With human-computer interactions and hands-free communications becoming overwhelmingly important in the new millennium, recent research efforts have been increasingly focusing on state-of-the-art multi-microphone signal processing solutions to improve speech intelligibility in adverse environments. One such prominent statistical signal processing technique is blind signal separation (BSS).
BSS was first introduced in the early 1990s and quickly emerged as an area of intense research activity showing huge potential in numerous applications. BSS comprises the task of 'blindly' recovering a set of unknown signals, the so-called sources from their observed mixtures, based on very little to almost no prior knowledge about the source characteristics or the mixing structure. The goal of BSS is to process multi-sensory observations of an inaccessible set of signals in a manner that reveals their individual (and original) form, by exploiting the spatial and temporal diversity, readily accessible through a multi-microphone configuration. Proceeding blindly exhibits a number of advantages, since assumptions about the room configuration and the source-to-sensor geometry can be relaxed without affecting overall efficiency.
This booklet investigates one of the most commercially attractive applications of BSS, which is the simultaneous recovery of signals inside a reverberant (naturally echoing) environment, using two (or more) microphones. In this paradigm, each microphone captures not only the direct contributions from each source, but also several reflected copies of the original signals at different propagation delays. These recordings are referred to as the convolutive mixtures of the original sources. The goal of this booklet in the lecture series is to provide insight on recent advances in algorithms, which are ideally suited for blind signal separation of convolutive speech mixtures. More importantly, specific emphasis is given in practical applications of the developed BSS algorithms associated with real-life scenarios.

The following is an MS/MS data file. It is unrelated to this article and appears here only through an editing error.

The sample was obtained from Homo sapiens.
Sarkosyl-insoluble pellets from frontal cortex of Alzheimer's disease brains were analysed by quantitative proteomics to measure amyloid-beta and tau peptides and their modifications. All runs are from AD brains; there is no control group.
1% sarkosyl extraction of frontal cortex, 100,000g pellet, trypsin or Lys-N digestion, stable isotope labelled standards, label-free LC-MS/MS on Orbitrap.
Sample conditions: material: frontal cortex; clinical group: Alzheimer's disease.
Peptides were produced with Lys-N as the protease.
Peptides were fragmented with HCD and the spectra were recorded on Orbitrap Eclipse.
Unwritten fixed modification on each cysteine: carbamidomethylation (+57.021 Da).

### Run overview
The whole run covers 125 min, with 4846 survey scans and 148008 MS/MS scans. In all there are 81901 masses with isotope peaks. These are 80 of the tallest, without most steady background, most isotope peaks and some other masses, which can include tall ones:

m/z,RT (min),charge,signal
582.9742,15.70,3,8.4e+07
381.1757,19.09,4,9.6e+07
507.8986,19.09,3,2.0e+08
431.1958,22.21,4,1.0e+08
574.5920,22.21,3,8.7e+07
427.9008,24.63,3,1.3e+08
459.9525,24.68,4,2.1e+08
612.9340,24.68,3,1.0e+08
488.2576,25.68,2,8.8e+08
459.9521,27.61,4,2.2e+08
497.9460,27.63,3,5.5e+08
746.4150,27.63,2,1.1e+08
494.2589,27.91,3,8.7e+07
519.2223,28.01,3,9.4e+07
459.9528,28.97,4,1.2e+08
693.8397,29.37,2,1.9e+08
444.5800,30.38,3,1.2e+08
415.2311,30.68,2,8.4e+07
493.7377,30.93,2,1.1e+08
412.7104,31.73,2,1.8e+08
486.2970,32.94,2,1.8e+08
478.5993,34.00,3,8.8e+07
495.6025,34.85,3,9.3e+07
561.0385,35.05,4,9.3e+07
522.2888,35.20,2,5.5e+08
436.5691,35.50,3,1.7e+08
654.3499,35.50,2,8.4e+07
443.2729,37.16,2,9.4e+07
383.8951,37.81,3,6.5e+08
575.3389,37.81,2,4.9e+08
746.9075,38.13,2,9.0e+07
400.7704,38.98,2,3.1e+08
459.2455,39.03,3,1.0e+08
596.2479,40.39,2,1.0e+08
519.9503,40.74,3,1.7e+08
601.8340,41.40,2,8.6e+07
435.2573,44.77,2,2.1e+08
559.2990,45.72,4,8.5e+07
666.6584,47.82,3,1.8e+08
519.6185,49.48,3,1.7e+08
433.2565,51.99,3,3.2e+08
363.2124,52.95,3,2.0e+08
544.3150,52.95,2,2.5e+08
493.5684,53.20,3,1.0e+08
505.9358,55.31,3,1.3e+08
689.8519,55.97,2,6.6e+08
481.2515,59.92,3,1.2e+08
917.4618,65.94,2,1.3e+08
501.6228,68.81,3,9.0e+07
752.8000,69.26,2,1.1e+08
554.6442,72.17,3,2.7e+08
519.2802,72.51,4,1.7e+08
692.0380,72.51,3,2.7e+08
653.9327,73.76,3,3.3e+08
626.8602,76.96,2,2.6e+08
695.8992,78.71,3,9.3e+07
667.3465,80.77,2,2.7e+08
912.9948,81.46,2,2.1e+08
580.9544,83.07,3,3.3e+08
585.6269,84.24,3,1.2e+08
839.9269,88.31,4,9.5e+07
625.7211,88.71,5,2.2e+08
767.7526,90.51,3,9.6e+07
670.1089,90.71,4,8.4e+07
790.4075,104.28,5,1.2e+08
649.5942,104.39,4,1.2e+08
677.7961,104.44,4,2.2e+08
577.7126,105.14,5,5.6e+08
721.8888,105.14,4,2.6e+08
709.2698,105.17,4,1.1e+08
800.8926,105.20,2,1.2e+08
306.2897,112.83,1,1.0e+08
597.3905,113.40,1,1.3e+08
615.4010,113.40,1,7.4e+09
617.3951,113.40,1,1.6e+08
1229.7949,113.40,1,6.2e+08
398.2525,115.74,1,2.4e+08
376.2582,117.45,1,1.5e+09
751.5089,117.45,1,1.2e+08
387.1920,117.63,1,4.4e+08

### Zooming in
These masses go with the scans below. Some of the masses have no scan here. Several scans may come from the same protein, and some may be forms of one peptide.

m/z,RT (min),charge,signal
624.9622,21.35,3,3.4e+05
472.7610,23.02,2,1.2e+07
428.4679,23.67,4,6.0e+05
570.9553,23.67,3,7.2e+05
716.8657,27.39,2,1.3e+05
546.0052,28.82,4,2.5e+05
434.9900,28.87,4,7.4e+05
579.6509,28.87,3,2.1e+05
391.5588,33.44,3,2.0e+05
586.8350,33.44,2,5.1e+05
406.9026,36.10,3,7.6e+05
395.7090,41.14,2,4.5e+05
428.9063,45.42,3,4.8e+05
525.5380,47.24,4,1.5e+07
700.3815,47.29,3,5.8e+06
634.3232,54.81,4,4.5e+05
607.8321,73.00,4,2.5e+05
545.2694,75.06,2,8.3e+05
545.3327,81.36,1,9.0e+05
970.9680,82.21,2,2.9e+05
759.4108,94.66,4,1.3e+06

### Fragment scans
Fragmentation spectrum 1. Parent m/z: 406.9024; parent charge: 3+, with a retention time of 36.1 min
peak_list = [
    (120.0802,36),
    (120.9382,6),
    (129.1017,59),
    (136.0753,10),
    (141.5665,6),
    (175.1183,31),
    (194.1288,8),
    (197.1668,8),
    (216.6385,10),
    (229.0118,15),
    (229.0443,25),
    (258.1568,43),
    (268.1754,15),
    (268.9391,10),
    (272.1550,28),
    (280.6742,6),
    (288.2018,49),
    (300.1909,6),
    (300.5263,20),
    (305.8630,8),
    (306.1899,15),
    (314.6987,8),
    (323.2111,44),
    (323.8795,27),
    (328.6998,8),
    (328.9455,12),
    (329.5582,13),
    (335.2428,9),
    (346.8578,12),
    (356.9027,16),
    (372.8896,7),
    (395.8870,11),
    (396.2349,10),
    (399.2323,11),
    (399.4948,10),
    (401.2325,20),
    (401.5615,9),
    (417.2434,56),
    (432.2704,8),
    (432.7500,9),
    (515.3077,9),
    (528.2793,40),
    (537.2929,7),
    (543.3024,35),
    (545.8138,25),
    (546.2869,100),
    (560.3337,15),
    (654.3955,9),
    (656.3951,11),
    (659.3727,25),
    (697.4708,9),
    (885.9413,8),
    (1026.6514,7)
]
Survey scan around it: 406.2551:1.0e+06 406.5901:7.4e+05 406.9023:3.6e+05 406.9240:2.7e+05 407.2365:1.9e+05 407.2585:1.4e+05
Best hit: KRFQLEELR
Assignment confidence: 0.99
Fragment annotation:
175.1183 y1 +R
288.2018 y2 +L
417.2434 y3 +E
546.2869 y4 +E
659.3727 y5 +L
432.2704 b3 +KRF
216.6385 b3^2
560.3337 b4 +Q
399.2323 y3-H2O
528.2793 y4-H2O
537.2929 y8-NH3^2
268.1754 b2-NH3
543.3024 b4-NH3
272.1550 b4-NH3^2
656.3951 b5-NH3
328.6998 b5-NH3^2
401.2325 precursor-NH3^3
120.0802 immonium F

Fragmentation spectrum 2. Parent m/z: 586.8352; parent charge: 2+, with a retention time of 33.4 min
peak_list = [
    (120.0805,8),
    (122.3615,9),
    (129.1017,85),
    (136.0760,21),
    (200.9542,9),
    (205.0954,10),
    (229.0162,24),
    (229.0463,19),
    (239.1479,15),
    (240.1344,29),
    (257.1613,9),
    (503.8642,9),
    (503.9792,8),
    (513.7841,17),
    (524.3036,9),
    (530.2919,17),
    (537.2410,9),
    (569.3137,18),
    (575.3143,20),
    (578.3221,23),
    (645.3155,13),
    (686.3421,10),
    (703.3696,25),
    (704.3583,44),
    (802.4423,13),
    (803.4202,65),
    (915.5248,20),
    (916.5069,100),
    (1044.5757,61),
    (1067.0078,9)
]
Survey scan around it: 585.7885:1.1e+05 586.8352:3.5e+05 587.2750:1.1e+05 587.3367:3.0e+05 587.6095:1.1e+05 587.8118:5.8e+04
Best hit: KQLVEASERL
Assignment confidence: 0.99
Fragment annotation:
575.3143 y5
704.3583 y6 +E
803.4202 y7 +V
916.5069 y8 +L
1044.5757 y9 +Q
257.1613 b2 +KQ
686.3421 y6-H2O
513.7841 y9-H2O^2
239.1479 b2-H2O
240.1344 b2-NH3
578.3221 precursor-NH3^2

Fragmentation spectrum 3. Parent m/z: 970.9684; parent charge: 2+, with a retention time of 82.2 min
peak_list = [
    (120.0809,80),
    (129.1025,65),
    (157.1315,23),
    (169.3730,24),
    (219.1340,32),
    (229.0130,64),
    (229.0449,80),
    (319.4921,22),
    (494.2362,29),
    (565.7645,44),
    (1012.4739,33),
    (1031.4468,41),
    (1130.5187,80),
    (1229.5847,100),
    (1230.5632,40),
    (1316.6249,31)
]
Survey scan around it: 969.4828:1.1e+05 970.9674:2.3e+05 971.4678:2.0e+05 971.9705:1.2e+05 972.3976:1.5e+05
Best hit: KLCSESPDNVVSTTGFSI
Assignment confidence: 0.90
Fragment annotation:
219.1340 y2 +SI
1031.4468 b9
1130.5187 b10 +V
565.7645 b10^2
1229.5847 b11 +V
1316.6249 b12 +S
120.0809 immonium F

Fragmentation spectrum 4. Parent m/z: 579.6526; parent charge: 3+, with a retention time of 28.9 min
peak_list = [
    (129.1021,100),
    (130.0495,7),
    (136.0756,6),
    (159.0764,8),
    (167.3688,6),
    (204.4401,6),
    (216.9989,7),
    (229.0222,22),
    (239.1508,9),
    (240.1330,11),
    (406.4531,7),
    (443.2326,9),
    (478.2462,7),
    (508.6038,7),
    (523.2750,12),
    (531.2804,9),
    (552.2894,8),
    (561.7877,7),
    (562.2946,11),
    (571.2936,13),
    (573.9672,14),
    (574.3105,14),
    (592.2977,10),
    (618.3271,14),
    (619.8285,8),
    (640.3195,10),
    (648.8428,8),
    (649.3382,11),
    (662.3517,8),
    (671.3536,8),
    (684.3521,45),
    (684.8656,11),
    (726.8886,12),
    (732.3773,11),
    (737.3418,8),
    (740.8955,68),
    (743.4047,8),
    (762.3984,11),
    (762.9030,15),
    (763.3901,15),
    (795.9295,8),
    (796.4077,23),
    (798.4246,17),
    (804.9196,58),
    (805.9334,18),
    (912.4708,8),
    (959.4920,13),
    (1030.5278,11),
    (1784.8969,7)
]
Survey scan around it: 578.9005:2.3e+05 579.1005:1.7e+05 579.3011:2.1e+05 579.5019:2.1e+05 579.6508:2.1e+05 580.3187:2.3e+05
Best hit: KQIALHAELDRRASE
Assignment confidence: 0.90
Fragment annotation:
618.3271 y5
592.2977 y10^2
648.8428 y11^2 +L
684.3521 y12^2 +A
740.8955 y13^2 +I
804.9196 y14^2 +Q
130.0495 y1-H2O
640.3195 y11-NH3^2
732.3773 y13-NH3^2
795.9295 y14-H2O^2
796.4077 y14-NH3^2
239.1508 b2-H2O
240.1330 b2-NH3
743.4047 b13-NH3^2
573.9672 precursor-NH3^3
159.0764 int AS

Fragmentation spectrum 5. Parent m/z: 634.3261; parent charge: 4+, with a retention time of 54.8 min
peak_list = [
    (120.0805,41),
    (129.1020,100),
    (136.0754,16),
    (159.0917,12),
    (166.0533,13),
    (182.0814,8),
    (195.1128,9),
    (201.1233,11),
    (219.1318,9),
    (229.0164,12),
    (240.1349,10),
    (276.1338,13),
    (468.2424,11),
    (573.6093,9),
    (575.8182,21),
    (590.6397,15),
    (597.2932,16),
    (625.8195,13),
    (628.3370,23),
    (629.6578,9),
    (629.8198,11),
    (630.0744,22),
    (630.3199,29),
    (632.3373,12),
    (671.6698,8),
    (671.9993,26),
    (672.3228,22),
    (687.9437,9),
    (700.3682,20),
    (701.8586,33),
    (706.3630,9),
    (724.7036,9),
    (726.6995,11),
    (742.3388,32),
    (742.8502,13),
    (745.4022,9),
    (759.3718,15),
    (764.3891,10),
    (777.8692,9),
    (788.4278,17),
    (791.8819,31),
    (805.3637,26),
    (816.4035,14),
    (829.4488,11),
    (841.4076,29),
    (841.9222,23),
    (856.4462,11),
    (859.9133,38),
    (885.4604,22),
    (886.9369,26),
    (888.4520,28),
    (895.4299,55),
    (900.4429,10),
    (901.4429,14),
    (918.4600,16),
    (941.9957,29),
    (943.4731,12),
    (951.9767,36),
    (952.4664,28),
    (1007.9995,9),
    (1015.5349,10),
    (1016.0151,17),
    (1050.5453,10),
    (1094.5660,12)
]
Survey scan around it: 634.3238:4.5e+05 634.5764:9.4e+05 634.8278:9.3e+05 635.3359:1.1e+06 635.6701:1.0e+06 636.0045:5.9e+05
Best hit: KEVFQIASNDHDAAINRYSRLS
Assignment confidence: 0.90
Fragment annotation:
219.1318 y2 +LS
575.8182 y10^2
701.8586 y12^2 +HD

The developed algorithms are put in the context of modern DSP devices, such as hearing aids and cochlear implants, where design requirements dictate low power consumption and call for portability and compact size. Along these lines, this booklet focuses on modern BSS algorithms which address (1) the limited amount of processing power and (2) the small number of microphones available to the end-user.
Table of Contents: Fundamentals of blind signal separation / Modern blind signal separation algorithms / Application of blind signal processing strategies to noise reduction for the hearing-impaired / Conclusions and future challenges / Bibliography